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Cover art for Explorer’s Guide to Wildemount features Bright Queen Leylas Kryn, a tiefling with large purple horns, and King Bertrand Dwendal. Between them is a Luxon beacon, a large jeweled polyhedral shaped like a d12.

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Dungeons & Dragons’ Critical Role book is one of the best campaign guides published for 5th edition

Made with love, Matthew Mercer’s work feels essential

Image: Karl Kerschl/Wizards of the Coast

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Charlie Hall is Polygon’s tabletop editor. In 10-plus years as a journalist & photographer, he has covered simulation, strategy, and spacefaring games, as well as public policy.

Explorer’s Guide to Wildemount formally brings the Critical Role universe into the pantheon of Dungeons & Dragons, and it’s filled with Easter eggs for fans of the “actual play” show. But, as a gameplay guide for regular players, it’s an incredible resource filled with tools that can be applied to any setting. Written with a warmth and care uncommon in these sorts of things, author Matthew Mercer’s 304-page campaign guide may be the best example of its type yet created for the role-playing game’s 5th edition.

First launched in 2014, the 5th edition of D&D has so far focused primarily on the Forgotten Realms setting, dreamed up by Ed Greenwood way back in the 1960s. Additional campaign guides have expanded the multiverse somewhat, adding the Eberron setting (first published in 2004), the world of Acquisitions Incorporated as dreamed up by the team at Penny Arcade (which kicked off in 2007), and a crossover with Magic: The Gathering set on the plane of Ravnica (first introduced to fans of the collectible card game in 2005). The world of Wildemount itself feels more fresh and current than anything that has come before.

Part of its currency comes from how diverse its selection of playable characters is. Wildemount breaks out of the mold established by generations of Player’s Handbooks by giving options well outside established fantasy tropes like elves, dwarves, and halflings. It includes rules for making birdlike races such as the Aarakocra and Kenku, reptilian Tortles, and catlike Tabaxi. It also gives guidance on how the different races perceive one another based on their cultural attitudes and prejudices. The detail in the character options chapter alone will give any Dungeon Master worth their salt plenty of inspiration for their own campaigns.

Mercer goes even further, introducing three new subclasses to D&D, all based on his own homebrewed system of magic called Dunamancy. From chapter 4:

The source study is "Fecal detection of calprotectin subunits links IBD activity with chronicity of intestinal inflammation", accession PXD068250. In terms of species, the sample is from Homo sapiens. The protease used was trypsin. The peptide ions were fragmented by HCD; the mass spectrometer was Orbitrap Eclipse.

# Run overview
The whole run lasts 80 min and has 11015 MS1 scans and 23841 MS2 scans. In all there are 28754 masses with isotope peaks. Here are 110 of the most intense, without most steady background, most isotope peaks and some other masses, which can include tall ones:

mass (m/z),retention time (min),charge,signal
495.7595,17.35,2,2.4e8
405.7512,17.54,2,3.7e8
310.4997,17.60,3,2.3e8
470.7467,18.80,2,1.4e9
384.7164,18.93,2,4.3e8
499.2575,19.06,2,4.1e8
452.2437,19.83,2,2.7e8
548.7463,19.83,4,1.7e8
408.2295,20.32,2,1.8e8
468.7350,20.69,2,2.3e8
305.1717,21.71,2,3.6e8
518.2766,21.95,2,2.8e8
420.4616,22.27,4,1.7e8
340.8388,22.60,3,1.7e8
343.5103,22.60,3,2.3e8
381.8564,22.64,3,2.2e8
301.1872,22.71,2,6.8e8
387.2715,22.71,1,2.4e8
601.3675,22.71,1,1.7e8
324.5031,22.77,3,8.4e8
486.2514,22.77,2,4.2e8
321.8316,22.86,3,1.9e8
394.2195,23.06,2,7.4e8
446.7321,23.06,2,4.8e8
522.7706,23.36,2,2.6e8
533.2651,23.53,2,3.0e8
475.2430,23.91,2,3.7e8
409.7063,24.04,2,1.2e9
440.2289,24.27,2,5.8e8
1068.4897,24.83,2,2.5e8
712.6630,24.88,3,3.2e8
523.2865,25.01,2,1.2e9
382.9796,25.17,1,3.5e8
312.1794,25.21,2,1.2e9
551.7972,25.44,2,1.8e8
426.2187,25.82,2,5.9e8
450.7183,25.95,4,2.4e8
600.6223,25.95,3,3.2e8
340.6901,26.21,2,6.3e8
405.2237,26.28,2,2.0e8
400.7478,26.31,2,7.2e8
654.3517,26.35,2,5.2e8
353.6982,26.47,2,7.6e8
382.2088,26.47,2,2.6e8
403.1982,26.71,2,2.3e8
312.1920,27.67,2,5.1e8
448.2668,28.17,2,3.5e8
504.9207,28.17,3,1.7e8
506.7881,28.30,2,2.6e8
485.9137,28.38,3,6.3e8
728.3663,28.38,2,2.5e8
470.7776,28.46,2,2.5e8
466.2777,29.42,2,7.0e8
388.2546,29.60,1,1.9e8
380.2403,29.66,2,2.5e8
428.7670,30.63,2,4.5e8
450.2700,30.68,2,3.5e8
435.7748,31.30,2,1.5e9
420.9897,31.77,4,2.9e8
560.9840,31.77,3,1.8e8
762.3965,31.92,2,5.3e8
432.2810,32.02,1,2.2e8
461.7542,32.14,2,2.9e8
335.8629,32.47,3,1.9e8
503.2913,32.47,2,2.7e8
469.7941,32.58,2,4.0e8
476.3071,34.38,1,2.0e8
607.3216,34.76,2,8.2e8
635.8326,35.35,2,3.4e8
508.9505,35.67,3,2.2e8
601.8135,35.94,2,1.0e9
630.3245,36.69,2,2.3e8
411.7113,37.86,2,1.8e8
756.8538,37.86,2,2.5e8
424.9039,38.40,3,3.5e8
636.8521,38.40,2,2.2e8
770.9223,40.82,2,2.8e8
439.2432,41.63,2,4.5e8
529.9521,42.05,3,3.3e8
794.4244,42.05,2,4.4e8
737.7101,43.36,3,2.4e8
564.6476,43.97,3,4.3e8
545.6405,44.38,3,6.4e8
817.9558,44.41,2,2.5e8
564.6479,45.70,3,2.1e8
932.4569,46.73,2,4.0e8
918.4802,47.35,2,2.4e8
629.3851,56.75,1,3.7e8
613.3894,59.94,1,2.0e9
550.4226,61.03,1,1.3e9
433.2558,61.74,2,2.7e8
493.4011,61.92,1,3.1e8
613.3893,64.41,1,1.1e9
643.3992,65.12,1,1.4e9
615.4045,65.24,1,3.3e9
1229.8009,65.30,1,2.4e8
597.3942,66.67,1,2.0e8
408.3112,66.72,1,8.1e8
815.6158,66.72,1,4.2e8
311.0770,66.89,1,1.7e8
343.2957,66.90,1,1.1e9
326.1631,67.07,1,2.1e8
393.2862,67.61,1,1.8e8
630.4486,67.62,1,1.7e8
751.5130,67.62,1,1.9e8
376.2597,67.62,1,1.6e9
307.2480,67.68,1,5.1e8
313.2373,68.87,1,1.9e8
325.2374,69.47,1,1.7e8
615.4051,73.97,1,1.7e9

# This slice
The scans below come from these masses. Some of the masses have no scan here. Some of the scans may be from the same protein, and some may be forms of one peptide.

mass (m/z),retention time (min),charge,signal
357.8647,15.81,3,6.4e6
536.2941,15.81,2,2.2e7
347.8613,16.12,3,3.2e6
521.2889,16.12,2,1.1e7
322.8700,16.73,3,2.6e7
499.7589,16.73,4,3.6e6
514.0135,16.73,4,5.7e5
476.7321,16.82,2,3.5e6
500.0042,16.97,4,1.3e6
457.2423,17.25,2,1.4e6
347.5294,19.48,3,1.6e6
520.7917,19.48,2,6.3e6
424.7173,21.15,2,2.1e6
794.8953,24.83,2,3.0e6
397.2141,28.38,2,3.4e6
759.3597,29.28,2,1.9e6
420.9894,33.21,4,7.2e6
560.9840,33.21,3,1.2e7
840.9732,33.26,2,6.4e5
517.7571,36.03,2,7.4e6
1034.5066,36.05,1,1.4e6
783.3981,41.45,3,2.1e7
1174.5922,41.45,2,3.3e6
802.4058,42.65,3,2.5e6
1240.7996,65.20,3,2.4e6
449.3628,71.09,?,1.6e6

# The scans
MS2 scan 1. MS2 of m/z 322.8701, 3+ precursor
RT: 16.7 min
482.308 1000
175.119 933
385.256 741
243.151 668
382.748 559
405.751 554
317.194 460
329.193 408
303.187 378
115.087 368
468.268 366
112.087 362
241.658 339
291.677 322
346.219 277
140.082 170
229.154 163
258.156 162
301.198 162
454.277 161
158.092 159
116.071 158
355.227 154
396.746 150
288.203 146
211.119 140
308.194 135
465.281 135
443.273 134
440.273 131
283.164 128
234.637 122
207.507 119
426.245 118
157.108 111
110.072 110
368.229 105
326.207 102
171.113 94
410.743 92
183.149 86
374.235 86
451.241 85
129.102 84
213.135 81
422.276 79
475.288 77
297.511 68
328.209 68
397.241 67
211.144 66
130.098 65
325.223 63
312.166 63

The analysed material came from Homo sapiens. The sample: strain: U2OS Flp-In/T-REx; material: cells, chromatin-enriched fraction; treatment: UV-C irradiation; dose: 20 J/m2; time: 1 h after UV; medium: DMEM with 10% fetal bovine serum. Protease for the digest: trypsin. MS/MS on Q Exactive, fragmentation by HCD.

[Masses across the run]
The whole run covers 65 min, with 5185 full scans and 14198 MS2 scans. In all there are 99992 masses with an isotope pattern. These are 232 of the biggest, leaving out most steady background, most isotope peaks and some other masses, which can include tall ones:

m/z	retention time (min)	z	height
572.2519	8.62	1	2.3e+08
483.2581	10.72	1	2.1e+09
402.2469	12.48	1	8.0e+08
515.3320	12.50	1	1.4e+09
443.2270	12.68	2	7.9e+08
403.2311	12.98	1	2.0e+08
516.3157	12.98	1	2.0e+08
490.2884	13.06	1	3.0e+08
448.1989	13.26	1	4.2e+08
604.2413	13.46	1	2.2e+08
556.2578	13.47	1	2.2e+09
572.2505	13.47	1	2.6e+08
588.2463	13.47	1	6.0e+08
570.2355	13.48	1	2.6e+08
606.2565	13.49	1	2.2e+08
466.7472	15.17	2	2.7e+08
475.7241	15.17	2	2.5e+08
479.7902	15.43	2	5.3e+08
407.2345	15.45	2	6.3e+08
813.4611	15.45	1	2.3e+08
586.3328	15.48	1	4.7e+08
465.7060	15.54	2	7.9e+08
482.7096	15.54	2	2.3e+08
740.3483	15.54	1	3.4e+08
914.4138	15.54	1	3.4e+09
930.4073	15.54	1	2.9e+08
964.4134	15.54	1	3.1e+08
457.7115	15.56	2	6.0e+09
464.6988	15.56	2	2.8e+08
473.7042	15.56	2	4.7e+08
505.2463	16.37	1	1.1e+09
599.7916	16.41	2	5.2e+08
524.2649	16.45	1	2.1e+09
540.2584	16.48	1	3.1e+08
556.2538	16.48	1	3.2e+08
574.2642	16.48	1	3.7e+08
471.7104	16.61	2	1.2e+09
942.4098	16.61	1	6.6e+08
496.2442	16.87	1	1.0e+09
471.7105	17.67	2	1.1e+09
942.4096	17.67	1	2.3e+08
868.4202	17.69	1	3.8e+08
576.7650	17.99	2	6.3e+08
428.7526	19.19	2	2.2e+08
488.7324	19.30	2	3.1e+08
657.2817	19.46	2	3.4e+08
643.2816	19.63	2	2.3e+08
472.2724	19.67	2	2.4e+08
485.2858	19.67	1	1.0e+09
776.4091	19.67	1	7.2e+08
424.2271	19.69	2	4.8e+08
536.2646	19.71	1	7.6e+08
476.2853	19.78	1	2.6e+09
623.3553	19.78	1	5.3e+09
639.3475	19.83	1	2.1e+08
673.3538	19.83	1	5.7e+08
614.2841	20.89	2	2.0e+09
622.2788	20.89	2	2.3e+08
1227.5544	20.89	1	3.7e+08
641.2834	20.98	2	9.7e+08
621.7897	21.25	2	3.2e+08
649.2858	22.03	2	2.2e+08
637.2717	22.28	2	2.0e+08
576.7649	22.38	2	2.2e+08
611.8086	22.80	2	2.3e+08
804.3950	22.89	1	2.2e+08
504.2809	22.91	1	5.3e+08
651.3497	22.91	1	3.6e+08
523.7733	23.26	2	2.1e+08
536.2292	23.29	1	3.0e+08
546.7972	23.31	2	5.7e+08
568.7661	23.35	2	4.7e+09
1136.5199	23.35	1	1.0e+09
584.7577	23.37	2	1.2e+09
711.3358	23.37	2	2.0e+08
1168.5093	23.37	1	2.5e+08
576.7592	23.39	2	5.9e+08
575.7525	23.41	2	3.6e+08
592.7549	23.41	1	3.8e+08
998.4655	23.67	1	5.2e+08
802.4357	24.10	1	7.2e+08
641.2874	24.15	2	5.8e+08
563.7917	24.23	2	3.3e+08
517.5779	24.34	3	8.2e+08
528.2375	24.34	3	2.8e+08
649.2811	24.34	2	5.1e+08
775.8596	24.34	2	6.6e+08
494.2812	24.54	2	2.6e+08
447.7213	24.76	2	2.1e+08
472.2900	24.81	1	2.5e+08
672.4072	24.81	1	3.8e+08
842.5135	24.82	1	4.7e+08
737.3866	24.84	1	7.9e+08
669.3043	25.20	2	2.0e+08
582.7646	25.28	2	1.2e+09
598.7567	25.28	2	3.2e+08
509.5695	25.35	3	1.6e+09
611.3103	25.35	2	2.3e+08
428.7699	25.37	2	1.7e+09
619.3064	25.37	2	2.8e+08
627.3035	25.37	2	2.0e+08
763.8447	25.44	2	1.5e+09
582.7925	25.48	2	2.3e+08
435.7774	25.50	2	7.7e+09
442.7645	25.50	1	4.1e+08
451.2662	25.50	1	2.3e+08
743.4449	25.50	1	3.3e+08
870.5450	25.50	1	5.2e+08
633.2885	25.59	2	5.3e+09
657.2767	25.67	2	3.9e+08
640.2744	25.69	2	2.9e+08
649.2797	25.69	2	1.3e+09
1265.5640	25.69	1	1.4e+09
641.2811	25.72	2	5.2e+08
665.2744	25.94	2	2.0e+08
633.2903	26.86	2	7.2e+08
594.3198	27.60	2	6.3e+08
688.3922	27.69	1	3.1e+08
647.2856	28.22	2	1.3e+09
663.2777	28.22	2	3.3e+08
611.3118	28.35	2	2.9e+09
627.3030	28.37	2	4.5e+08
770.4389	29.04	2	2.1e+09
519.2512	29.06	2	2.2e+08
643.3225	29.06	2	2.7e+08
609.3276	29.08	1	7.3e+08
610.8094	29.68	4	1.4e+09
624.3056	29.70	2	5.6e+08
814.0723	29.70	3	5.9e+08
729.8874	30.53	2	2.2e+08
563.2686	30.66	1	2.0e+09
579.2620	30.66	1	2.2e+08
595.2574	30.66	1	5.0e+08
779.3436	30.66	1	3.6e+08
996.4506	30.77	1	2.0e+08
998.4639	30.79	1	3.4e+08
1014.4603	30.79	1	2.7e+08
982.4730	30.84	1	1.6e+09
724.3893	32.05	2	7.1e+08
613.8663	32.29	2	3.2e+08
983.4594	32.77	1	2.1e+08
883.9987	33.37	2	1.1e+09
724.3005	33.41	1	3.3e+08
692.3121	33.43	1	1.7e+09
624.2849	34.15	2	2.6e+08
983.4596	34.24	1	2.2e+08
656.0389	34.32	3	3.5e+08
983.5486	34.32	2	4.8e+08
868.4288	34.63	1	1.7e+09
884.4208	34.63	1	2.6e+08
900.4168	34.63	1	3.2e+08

Dunamis is the primal magical energy of potentiality and actuality, an anticipatory arcane force that helps shape the multiverse and might very well be what holds its elements together, like an infinite web of unseen tethers. [...] Those who study to control and tap into this near-invisible power can subtly bend the flow of time and space by controlling the forces of localized gravity, peering into possible timelines to shift fate in their favor, and scattering the potential energy of their enemies to rob them of their potency.

At first it sounds a lot like what would happen if Marvel’s Doctor Strange stopped by for a beer at the Yawning Portal tavern. But, as with every other section of the book, Mercer goes to great lengths to make the concept his own.

A red-haired warrior wearing a purple tabbard, chainmail, and greeves swings a thin silver axe. Behind him his own shadow mirrors his movements.
An Echo Knight in combat.
Image: Wizards of the Coast

His Fighter subclass, called an Echo Knight, fights alongside its own shadow, bobbing and weaving among their enemies. These shadows can be cast as a bonus action, adding much-needed flourish to a class that can feel a bit underpowered at low levels.

Mercer’s first Wizard subclass, which focuses on Chronurgy magic, has the ability to rewind time. The power manifests itself at the table by forcing friends and foes alike to reroll their dice at will, once again adding a powerful new feature at low levels.

Finally, Wizards who practice Graviturgy magic can manipulate the weight and velocity of objects and creatures around them. The skill set encourages players to think outside the box, and riffs on the kinds of abilities common in video games like Mass Effect, Portal, and Half-Life 2. Both Wizard subclasses are supported by an extensive collection of new spells.

Explorer’s Guide to Wildemount ends with nearly 60 pages of new adventures. Combined with the unique art style of master cartographer Deven Rue, they’re perfect for introductory games or one-shot adventures. Explorer’s Guide to Wildemount is available now at your local game store, on Amazon, inside the D&D Beyond toolset, and on virtual tabletops like Roll20, Fantasy Grounds, and even on Steam. A free adventure is also available via Roll20.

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